Old Money Style is Back in Style!

Well…sort of.

Our international correspondent, C.V., provided the two links below. (I believe David also spotted one of these and posted in the comments section of a recent post.)

The articles make note of a recent fashion trend that embraces clothing that is subtle, durable, and timeless. Previously referred to as Ivy League style or Preppy, this most recent incarnation of the old wardrobe tradition has a few wrinkles to it, so to speak, and of course requires new labels and search terms to mark its entry into society.

According to Tik Tok, current epicenter of the social media universe, the ‘Old Money aesthetic’ is on the rise right now.

Read all about it HERE and HERE.

My personal reaction to all this swings from a triumphant ‘Yes!’ to a world-weary Yawn.

Perhaps we get a well-deserved break from the ostentatious ‘bling in your face’ fashion wave and the ‘more gangsta than thou’ attitude that went with it lo’ these past decade. Good. Then again, I’ve been advocating this manner of dressing (and corresponding modest attitude) for almost as long. So pardon me if I’m not jumping up and down with excitement.

Candidly, my hope is that, in their search for a classic style, young people will trip across an enduring philosophy.

So, as the rest of the world suddenly discovers what we here on the blog have known for some time (the wisdom of dressing with Old Money Style), you can each individually select your preferred Byron Response to all the hub-bub, according to your mood:

(a) “Oh, that’s great. I hope you all embrace Old Money Style and benefit from it”;

(b) “Oh, that’s great. I hope you consider the Core Values of Old Money that go along with the clothing”; or

(c) “About damn time. Go away.”

Of course, by definition, fashion changes. Trends come and go. Skirts rise and fall, lapels expand and contract. Marketing executives scheme, racking their brains to make Something Old New Again. And retailers benefit from it all.

All this contributes to creativity and commerce, and I enjoy much of the spectacle. You should, too.

Let’s keep it Old, regardless of the trends.



8 thoughts on “Old Money Style is Back in Style!

  1. Many could benefit from attiring themselves thusly. I took my son to his weekly Tae Kwon Do lessons this (Saturday) morning and perused the humanity of full display among the parents in the studio during our time there. My wife reminded me of that old adage once we were safely ensconced back at home with the drawbridge in place. “If one has nothing nice to say. . .”

    Kind Regards,


  2. Sometimes I wonder what would happen to the economy if everybody stopped keeping up with the latest fashions and trends. Then I remember there’s no danger of that.

  3. Yes! I saw that also, and yes, I laughed. The only hope the kids will understand the whole concept is to get your book advert on TikTok immediately!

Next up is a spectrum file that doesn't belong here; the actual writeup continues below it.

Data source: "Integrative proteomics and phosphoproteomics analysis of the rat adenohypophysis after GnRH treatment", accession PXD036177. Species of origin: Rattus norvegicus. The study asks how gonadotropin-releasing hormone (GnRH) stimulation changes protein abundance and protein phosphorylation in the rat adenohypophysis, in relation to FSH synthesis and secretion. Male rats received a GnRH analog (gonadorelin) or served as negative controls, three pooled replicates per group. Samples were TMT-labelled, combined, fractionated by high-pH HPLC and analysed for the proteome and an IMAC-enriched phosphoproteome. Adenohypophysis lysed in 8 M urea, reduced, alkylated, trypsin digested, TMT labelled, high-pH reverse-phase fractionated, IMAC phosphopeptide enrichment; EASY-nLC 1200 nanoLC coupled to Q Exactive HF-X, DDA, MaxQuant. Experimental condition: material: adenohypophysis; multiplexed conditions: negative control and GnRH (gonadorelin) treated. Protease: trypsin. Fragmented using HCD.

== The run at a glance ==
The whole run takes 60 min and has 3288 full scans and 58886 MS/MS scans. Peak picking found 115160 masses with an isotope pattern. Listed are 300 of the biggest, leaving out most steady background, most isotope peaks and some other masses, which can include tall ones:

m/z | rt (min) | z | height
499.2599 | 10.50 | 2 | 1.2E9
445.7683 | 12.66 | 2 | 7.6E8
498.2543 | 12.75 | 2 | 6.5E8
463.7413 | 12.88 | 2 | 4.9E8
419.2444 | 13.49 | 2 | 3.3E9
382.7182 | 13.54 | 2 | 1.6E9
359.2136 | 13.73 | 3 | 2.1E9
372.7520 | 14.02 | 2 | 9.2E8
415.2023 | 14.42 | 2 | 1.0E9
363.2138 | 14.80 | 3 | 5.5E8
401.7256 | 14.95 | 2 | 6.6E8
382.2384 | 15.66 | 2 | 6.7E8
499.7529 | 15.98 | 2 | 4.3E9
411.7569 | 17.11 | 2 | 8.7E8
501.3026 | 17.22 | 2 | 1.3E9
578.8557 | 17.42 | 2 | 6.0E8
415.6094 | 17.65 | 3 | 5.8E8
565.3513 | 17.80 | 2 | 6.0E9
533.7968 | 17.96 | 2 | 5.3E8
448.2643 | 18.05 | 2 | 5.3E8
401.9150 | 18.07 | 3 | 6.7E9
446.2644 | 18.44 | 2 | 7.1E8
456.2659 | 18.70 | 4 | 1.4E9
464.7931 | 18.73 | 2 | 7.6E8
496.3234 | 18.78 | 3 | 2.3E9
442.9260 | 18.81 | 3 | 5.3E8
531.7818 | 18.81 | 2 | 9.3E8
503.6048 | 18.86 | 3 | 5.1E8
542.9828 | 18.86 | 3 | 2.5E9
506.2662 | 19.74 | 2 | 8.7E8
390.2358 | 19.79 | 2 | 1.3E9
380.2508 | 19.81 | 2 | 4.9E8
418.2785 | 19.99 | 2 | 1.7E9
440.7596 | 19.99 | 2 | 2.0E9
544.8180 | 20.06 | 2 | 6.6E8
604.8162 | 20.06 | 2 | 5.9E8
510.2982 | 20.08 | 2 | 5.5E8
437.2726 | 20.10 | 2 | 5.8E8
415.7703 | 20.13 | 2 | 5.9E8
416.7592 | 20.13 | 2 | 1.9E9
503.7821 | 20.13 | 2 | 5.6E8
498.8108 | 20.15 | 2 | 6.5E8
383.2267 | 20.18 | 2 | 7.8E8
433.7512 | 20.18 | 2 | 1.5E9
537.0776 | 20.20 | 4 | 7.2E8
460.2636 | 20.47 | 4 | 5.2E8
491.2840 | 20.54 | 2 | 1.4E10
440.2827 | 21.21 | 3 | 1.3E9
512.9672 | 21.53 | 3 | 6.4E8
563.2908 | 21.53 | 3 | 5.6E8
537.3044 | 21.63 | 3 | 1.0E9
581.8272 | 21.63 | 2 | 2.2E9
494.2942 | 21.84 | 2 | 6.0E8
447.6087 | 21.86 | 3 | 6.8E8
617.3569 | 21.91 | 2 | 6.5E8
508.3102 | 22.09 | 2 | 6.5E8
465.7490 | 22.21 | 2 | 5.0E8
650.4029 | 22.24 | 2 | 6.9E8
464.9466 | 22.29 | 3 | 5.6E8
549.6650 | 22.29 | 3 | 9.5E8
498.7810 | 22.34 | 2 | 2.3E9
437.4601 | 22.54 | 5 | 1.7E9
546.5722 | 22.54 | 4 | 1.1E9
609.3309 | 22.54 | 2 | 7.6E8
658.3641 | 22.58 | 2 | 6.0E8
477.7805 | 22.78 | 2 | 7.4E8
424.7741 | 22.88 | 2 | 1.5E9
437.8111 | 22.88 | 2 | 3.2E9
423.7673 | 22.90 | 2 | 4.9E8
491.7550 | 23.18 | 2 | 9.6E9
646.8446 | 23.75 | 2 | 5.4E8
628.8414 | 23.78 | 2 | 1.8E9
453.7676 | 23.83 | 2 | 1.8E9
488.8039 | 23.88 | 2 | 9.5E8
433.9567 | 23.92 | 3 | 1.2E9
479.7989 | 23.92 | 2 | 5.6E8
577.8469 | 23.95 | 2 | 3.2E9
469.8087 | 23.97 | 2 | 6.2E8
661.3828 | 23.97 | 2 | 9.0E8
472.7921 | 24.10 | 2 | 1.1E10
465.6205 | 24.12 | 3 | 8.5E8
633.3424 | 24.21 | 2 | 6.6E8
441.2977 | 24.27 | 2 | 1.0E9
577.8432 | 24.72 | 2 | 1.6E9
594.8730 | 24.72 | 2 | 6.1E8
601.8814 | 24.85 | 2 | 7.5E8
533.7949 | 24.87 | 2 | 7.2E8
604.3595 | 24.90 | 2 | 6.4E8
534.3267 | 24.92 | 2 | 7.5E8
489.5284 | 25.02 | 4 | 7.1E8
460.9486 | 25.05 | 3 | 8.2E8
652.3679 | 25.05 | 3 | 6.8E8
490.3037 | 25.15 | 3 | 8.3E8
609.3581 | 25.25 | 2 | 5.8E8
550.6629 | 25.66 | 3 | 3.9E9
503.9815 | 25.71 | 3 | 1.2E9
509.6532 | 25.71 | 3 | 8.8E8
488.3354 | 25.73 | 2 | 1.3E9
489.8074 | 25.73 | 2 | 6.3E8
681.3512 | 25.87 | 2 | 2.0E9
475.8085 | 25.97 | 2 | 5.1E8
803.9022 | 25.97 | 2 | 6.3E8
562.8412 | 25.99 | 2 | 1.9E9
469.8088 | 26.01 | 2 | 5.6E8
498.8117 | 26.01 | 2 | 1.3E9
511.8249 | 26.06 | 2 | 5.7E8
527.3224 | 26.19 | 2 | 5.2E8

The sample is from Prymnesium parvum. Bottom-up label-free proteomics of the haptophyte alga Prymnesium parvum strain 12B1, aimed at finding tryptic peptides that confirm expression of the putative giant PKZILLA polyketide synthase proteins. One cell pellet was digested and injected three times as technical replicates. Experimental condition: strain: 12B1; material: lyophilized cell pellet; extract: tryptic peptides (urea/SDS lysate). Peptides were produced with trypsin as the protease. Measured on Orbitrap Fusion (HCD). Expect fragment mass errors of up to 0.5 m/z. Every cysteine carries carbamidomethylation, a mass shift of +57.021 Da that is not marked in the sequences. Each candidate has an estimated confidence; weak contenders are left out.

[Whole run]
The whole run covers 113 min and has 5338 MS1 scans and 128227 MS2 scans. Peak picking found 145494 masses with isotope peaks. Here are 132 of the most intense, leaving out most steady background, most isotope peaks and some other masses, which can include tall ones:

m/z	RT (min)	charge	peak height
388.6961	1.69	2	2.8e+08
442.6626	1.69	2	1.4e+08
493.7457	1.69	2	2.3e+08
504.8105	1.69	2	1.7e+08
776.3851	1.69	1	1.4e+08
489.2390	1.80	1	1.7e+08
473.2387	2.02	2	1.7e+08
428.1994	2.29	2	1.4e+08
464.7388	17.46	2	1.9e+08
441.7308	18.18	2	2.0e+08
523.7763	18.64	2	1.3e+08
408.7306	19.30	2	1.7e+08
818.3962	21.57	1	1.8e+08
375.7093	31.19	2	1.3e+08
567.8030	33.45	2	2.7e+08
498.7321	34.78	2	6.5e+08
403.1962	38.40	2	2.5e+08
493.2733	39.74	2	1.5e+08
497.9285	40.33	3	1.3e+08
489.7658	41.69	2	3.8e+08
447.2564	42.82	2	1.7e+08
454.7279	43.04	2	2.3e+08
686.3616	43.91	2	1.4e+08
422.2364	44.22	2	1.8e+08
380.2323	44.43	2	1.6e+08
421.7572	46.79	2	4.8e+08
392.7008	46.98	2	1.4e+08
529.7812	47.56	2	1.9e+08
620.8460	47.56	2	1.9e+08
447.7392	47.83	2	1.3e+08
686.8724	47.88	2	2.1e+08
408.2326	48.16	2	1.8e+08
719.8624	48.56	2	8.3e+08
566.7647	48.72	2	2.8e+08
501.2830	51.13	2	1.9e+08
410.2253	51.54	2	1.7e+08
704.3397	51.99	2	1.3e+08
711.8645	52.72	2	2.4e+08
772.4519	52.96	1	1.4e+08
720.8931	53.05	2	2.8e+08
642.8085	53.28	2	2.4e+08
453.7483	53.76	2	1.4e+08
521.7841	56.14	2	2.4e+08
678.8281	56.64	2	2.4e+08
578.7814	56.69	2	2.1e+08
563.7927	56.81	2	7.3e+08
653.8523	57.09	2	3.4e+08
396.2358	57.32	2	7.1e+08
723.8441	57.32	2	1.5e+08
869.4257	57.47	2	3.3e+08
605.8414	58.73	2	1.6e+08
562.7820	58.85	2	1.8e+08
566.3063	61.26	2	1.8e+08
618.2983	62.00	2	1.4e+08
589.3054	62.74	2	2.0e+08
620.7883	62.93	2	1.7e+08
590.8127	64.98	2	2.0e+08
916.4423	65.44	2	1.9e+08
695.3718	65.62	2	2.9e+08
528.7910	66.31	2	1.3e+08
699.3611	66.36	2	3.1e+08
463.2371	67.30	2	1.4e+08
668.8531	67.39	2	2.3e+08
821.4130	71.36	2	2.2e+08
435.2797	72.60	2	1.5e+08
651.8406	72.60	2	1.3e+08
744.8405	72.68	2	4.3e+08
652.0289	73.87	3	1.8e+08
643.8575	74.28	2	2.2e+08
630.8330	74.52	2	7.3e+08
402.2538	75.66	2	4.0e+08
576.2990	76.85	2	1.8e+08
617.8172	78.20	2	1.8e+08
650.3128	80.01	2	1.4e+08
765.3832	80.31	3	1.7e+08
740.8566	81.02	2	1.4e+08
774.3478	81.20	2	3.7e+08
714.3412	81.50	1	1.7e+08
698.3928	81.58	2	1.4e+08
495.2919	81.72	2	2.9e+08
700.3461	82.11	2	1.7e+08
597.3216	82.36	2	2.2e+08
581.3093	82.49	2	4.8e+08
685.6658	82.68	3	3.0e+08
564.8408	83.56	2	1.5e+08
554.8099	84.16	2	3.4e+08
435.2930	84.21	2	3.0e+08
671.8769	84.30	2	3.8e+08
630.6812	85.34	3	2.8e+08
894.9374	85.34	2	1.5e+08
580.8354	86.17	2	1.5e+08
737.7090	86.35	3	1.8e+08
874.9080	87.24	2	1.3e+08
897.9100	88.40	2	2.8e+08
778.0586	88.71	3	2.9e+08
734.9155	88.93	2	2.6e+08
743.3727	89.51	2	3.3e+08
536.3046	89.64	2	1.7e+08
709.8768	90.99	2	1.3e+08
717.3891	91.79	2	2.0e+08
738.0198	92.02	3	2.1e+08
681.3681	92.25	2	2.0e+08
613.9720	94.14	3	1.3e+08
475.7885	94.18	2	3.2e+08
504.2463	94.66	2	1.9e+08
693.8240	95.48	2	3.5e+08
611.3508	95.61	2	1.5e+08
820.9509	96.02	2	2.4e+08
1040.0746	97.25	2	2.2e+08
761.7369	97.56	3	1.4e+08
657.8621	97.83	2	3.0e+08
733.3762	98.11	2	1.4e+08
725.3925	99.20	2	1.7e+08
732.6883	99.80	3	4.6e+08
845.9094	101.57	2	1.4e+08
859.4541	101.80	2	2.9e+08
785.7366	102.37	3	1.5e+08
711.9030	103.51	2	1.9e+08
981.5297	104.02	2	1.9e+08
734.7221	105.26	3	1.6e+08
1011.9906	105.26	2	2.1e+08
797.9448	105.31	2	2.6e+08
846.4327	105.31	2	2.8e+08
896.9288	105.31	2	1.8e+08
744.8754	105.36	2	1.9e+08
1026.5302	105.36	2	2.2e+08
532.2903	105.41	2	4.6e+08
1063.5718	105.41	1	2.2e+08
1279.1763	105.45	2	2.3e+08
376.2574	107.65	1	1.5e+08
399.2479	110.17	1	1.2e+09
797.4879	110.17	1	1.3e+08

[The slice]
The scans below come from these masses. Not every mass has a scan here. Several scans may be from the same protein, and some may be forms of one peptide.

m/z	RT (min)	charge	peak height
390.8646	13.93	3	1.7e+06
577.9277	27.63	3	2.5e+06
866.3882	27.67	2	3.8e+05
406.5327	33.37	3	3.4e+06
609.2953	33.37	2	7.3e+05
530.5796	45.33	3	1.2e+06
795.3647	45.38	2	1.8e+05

4. Response (b)! Hopefully the Values part of Old Money style gets conveyed as a part of this trend.
    As a lifelong contrarian though, part of me doesn’t want this to become too mainstream, as I’d have to find another way to rebel.

  5. Whatever one wears, the basics of ‘Old Money Attire’ are its values.

    At the core of those values are manners. You ‘wear’ your manners. They speak louder than the perfect pearls, the perfect jersey or the perfect chinos.

    Thinking about this reminded me of my late uncle who was a retired Rear-Admiral. Someone once said to me: “ You know, if you took your uncle, stripped him down to a bathing costume and placed him on a beach amongst a group of people, a complete stranger might walk by and say – you see that man over there, he must be an Officer “. He was ‘wearing’ it.

    I think Byron’s comment sums it up: “ Candidly, my hope is that, in their search for a classic style, young people will trip across an enduring philosophy “

    Wear it.

  6. I ended up tracking down the “justoldmoney” account on Instagram and messaged the creator to get an idea of her intentions: are you chasing this as a trend or are you generally interested in adopting an OMG lifestyle and all the values that come with it? I was pleasantly surprised to hear it’s the latter, so I went ahead and sent her a link to buy The Old Money Book and encouraged her to read it and share the values from the book on her page and encouraged her to engage the community on this site.

    Sad note though: she was unaware that Business Insider used her page for their article and should hopefully compensate her hard work in the future (or ask for permission, at least). Tough time to be a journalist, I guess.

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